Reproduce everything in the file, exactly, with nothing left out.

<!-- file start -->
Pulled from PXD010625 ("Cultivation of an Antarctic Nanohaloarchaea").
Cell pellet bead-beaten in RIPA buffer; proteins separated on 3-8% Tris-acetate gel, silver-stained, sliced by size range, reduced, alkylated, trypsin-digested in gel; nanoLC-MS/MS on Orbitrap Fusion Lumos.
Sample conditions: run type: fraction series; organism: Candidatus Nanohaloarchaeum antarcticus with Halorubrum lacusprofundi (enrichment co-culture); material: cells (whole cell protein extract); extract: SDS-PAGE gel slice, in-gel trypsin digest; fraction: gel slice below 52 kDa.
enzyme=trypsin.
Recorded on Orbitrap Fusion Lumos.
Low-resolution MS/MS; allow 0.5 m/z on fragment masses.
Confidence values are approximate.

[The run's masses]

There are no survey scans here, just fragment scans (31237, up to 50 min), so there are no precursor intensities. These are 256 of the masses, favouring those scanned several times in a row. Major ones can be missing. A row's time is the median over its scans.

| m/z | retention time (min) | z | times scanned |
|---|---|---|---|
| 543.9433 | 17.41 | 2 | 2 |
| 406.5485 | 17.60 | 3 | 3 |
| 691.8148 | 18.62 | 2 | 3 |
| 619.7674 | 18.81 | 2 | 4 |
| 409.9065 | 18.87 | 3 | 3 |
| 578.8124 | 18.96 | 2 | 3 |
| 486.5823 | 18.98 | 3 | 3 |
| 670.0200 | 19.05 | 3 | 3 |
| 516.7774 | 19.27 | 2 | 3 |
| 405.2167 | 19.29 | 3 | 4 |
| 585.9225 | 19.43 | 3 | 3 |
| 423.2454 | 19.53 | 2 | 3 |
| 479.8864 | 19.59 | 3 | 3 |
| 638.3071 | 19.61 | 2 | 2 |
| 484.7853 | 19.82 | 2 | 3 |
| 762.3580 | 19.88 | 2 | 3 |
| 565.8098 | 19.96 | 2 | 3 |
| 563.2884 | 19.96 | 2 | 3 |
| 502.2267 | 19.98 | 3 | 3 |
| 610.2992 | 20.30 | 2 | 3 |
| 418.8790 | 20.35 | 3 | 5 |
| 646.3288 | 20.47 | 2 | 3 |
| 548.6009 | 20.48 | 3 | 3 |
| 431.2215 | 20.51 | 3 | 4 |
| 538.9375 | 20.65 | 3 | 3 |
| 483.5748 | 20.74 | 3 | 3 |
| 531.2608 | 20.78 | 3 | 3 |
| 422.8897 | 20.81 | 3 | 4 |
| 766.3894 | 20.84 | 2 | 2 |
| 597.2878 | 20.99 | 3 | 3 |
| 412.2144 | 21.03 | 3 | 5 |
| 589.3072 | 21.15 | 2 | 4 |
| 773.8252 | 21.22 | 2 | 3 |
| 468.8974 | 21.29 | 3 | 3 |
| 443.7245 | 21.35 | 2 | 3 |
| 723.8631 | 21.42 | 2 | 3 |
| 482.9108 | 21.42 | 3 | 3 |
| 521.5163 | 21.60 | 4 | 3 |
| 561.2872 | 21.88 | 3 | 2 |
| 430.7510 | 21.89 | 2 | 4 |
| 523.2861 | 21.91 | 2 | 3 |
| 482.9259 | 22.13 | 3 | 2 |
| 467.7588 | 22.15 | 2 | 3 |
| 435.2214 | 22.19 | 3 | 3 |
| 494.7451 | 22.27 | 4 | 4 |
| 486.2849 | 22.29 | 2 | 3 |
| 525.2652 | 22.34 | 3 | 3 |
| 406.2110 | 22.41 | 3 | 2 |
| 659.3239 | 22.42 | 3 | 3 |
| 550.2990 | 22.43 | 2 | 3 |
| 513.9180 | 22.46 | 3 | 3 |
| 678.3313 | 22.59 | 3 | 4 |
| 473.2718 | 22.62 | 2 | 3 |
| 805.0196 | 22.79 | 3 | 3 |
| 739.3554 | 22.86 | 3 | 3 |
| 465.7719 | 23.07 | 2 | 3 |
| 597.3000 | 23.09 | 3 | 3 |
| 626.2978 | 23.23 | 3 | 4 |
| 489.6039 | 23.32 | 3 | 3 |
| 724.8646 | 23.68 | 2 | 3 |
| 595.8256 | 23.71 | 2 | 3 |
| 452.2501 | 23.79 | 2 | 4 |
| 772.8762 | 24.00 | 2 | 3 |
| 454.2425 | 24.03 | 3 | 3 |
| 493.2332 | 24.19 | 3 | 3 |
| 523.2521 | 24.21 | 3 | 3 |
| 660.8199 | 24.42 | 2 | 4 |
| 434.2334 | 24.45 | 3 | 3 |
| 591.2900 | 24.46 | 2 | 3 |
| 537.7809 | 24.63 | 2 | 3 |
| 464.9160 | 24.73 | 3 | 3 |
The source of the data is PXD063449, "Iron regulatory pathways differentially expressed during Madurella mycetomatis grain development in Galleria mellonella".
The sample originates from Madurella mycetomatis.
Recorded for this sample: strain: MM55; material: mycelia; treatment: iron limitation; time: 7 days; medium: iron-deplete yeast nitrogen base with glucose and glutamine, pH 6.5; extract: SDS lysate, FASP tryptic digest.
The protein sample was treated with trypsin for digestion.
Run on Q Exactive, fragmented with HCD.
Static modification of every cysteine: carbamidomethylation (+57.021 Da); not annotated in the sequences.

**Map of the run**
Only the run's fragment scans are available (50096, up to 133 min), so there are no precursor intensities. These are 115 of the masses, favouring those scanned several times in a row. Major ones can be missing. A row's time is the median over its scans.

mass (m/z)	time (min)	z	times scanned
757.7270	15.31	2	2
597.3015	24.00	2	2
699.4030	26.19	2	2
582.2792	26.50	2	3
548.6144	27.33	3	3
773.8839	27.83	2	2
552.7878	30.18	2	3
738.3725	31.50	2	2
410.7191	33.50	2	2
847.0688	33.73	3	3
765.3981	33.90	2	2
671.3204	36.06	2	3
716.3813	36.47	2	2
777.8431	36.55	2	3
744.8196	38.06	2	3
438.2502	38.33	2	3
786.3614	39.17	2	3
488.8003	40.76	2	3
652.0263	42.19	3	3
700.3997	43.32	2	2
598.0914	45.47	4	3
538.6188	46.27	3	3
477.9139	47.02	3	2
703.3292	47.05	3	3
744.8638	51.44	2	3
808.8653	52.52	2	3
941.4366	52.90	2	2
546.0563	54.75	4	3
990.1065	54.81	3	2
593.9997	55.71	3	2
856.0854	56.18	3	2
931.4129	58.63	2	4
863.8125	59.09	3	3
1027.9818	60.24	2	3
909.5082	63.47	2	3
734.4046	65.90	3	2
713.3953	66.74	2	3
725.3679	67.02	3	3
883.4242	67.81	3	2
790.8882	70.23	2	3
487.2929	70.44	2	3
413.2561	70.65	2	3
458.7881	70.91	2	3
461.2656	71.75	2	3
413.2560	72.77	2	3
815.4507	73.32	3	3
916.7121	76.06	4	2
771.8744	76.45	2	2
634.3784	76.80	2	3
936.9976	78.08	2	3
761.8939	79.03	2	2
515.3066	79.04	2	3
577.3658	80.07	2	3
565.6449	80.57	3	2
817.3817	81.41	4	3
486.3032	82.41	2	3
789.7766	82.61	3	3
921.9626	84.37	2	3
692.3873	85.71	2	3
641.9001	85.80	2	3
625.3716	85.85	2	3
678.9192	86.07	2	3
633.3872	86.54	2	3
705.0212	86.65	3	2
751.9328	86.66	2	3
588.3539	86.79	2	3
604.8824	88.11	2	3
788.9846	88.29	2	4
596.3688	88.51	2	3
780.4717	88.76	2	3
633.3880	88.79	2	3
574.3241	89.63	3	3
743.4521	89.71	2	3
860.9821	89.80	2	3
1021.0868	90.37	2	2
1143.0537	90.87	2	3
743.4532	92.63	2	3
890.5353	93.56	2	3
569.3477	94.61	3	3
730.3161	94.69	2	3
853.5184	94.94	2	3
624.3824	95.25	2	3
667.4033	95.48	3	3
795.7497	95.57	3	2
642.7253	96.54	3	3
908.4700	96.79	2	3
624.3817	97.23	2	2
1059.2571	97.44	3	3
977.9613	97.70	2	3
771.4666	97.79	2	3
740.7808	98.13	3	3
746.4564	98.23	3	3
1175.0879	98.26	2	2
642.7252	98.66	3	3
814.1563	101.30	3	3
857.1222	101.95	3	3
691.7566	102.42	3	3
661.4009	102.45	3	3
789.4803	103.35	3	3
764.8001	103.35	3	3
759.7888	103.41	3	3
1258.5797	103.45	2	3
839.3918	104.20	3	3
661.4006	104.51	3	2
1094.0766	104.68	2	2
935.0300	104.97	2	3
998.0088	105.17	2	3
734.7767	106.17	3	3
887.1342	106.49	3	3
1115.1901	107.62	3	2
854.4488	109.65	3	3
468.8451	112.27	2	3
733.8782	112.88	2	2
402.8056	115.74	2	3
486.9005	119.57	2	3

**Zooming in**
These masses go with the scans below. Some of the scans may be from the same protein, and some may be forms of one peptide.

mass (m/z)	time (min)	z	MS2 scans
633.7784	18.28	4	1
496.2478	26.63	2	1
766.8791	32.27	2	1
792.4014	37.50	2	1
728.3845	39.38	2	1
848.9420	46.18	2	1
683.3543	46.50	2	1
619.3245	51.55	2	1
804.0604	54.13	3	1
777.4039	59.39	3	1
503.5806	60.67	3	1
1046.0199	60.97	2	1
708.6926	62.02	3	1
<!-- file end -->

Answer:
Pulled from PXD010625 ("Cultivation of an Antarctic Nanohaloarchaea").
Cell pellet bead-beaten in RIPA buffer; proteins separated on 3-8% Tris-acetate gel, silver-stained, sliced by size range, reduced, alkylated, trypsin-digested in gel; nanoLC-MS/MS on Orbitrap Fusion Lumos.
Sample conditions: run type: fraction series; organism: Candidatus Nanohaloarchaeum antarcticus with Halorubrum lacusprofundi (enrichment co-culture); material: cells (whole cell protein extract); extract: SDS-PAGE gel slice, in-gel trypsin digest; fraction: gel slice below 52 kDa.
enzyme=trypsin.
Recorded on Orbitrap Fusion Lumos.
Low-resolution MS/MS; allow 0.5 m/z on fragment masses.
Confidence values are approximate.

[The run's masses]

There are no survey scans here, just fragment scans (31237, up to 50 min), so there are no precursor intensities. These are 256 of the masses, favouring those scanned several times in a row. Major ones can be missing. A row's time is the median over its scans.

| m/z | retention time (min) | z | times scanned |
|---|---|---|---|
| 543.9433 | 17.41 | 2 | 2 |
| 406.5485 | 17.60 | 3 | 3 |
| 691.8148 | 18.62 | 2 | 3 |
| 619.7674 | 18.81 | 2 | 4 |
| 409.9065 | 18.87 | 3 | 3 |
| 578.8124 | 18.96 | 2 | 3 |
| 486.5823 | 18.98 | 3 | 3 |
| 670.0200 | 19.05 | 3 | 3 |
| 516.7774 | 19.27 | 2 | 3 |
| 405.2167 | 19.29 | 3 | 4 |
| 585.9225 | 19.43 | 3 | 3 |
| 423.2454 | 19.53 | 2 | 3 |
| 479.8864 | 19.59 | 3 | 3 |
| 638.3071 | 19.61 | 2 | 2 |
| 484.7853 | 19.82 | 2 | 3 |
| 762.3580 | 19.88 | 2 | 3 |
| 565.8098 | 19.96 | 2 | 3 |
| 563.2884 | 19.96 | 2 | 3 |
| 502.2267 | 19.98 | 3 | 3 |
| 610.2992 | 20.30 | 2 | 3 |
| 418.8790 | 20.35 | 3 | 5 |
| 646.3288 | 20.47 | 2 | 3 |
| 548.6009 | 20.48 | 3 | 3 |
| 431.2215 | 20.51 | 3 | 4 |
| 538.9375 | 20.65 | 3 | 3 |
| 483.5748 | 20.74 | 3 | 3 |
| 531.2608 | 20.78 | 3 | 3 |
| 422.8897 | 20.81 | 3 | 4 |
| 766.3894 | 20.84 | 2 | 2 |
| 597.2878 | 20.99 | 3 | 3 |
| 412.2144 | 21.03 | 3 | 5 |
| 589.3072 | 21.15 | 2 | 4 |
| 773.8252 | 21.22 | 2 | 3 |
| 468.8974 | 21.29 | 3 | 3 |
| 443.7245 | 21.35 | 2 | 3 |
| 723.8631 | 21.42 | 2 | 3 |
| 482.9108 | 21.42 | 3 | 3 |
| 521.5163 | 21.60 | 4 | 3 |
| 561.2872 | 21.88 | 3 | 2 |
| 430.7510 | 21.89 | 2 | 4 |
| 523.2861 | 21.91 | 2 | 3 |
| 482.9259 | 22.13 | 3 | 2 |
| 467.7588 | 22.15 | 2 | 3 |
| 435.2214 | 22.19 | 3 | 3 |
| 494.7451 | 22.27 | 4 | 4 |
| 486.2849 | 22.29 | 2 | 3 |
| 525.2652 | 22.34 | 3 | 3 |
| 406.2110 | 22.41 | 3 | 2 |
| 659.3239 | 22.42 | 3 | 3 |
| 550.2990 | 22.43 | 2 | 3 |
| 513.9180 | 22.46 | 3 | 3 |
| 678.3313 | 22.59 | 3 | 4 |
| 473.2718 | 22.62 | 2 | 3 |
| 805.0196 | 22.79 | 3 | 3 |
| 739.3554 | 22.86 | 3 | 3 |
| 465.7719 | 23.07 | 2 | 3 |
| 597.3000 | 23.09 | 3 | 3 |
| 626.2978 | 23.23 | 3 | 4 |
| 489.6039 | 23.32 | 3 | 3 |
| 724.8646 | 23.68 | 2 | 3 |
| 595.8256 | 23.71 | 2 | 3 |
| 452.2501 | 23.79 | 2 | 4 |
| 772.8762 | 24.00 | 2 | 3 |
| 454.2425 | 24.03 | 3 | 3 |
| 493.2332 | 24.19 | 3 | 3 |
| 523.2521 | 24.21 | 3 | 3 |
| 660.8199 | 24.42 | 2 | 4 |
| 434.2334 | 24.45 | 3 | 3 |
| 591.2900 | 24.46 | 2 | 3 |
| 537.7809 | 24.63 | 2 | 3 |
| 464.9160 | 24.73 | 3 | 3 |
The source of the data is PXD063449, "Iron regulatory pathways differentially expressed during Madurella mycetomatis grain development in Galleria mellonella".
The sample originates from Madurella mycetomatis.
Recorded for this sample: strain: MM55; material: mycelia; treatment: iron limitation; time: 7 days; medium: iron-deplete yeast nitrogen base with glucose and glutamine, pH 6.5; extract: SDS lysate, FASP tryptic digest.
The protein sample was treated with trypsin for digestion.
Run on Q Exactive, fragmented with HCD.
Static modification of every cysteine: carbamidomethylation (+57.021 Da); not annotated in the sequences.

**Map of the run**
Only the run's fragment scans are available (50096, up to 133 min), so there are no precursor intensities. These are 115 of the masses, favouring those scanned several times in a row. Major ones can be missing. A row's time is the median over its scans.

mass (m/z)	time (min)	z	times scanned
757.7270	15.31	2	2
597.3015	24.00	2	2
699.4030	26.19	2	2
582.2792	26.50	2	3
548.6144	27.33	3	3
773.8839	27.83	2	2
552.7878	30.18	2	3
738.3725	31.50	2	2
410.7191	33.50	2	2
847.0688	33.73	3	3
765.3981	33.90	2	2
671.3204	36.06	2	3
716.3813	36.47	2	2
777.8431	36.55	2	3
744.8196	38.06	2	3
438.2502	38.33	2	3
786.3614	39.17	2	3
488.8003	40.76	2	3
652.0263	42.19	3	3
700.3997	43.32	2	2
598.0914	45.47	4	3
538.6188	46.27	3	3
477.9139	47.02	3	2
703.3292	47.05	3	3
744.8638	51.44	2	3
808.8653	52.52	2	3
941.4366	52.90	2	2
546.0563	54.75	4	3
990.1065	54.81	3	2
593.9997	55.71	3	2
856.0854	56.18	3	2
931.4129	58.63	2	4
863.8125	59.09	3	3
1027.9818	60.24	2	3
909.5082	63.47	2	3
734.4046	65.90	3	2
713.3953	66.74	2	3
725.3679	67.02	3	3
883.4242	67.81	3	2
790.8882	70.23	2	3
487.2929	70.44	2	3
413.2561	70.65	2	3
458.7881	70.91	2	3
461.2656	71.75	2	3
413.2560	72.77	2	3
815.4507	73.32	3	3
916.7121	76.06	4	2
771.8744	76.45	2	2
634.3784	76.80	2	3
936.9976	78.08	2	3
761.8939	79.03	2	2
515.3066	79.04	2	3
577.3658	80.07	2	3
565.6449	80.57	3	2
817.3817	81.41	4	3
486.3032	82.41	2	3
789.7766	82.61	3	3
921.9626	84.37	2	3
692.3873	85.71	2	3
641.9001	85.80	2	3
625.3716	85.85	2	3
678.9192	86.07	2	3
633.3872	86.54	2	3
705.0212	86.65	3	2
751.9328	86.66	2	3
588.3539	86.79	2	3
604.8824	88.11	2	3
788.9846	88.29	2	4
596.3688	88.51	2	3
780.4717	88.76	2	3
633.3880	88.79	2	3
574.3241	89.63	3	3
743.4521	89.71	2	3
860.9821	89.80	2	3
1021.0868	90.37	2	2
1143.0537	90.87	2	3
743.4532	92.63	2	3
890.5353	93.56	2	3
569.3477	94.61	3	3
730.3161	94.69	2	3
853.5184	94.94	2	3
624.3824	95.25	2	3
667.4033	95.48	3	3
795.7497	95.57	3	2
642.7253	96.54	3	3
908.4700	96.79	2	3
624.3817	97.23	2	2
1059.2571	97.44	3	3
977.9613	97.70	2	3
771.4666	97.79	2	3
740.7808	98.13	3	3
746.4564	98.23	3	3
1175.0879	98.26	2	2
642.7252	98.66	3	3
814.1563	101.30	3	3
857.1222	101.95	3	3
691.7566	102.42	3	3
661.4009	102.45	3	3
789.4803	103.35	3	3
764.8001	103.35	3	3
759.7888	103.41	3	3
1258.5797	103.45	2	3
839.3918	104.20	3	3
661.4006	104.51	3	2
1094.0766	104.68	2	2
935.0300	104.97	2	3
998.0088	105.17	2	3
734.7767	106.17	3	3
887.1342	106.49	3	3
1115.1901	107.62	3	2
854.4488	109.65	3	3
468.8451	112.27	2	3
733.8782	112.88	2	2
402.8056	115.74	2	3
486.9005	119.57	2	3

**Zooming in**
These masses go with the scans below. Some of the scans may be from the same protein, and some may be forms of one peptide.

mass (m/z)	time (min)	z	MS2 scans
633.7784	18.28	4	1
496.2478	26.63	2	1
766.8791	32.27	2	1
792.4014	37.50	2	1
728.3845	39.38	2	1
848.9420	46.18	2	1
683.3543	46.50	2	1
619.3245	51.55	2	1
804.0604	54.13	3	1
777.4039	59.39	3	1
503.5806	60.67	3	1
1046.0199	60.97	2	1
708.6926	62.02	3	1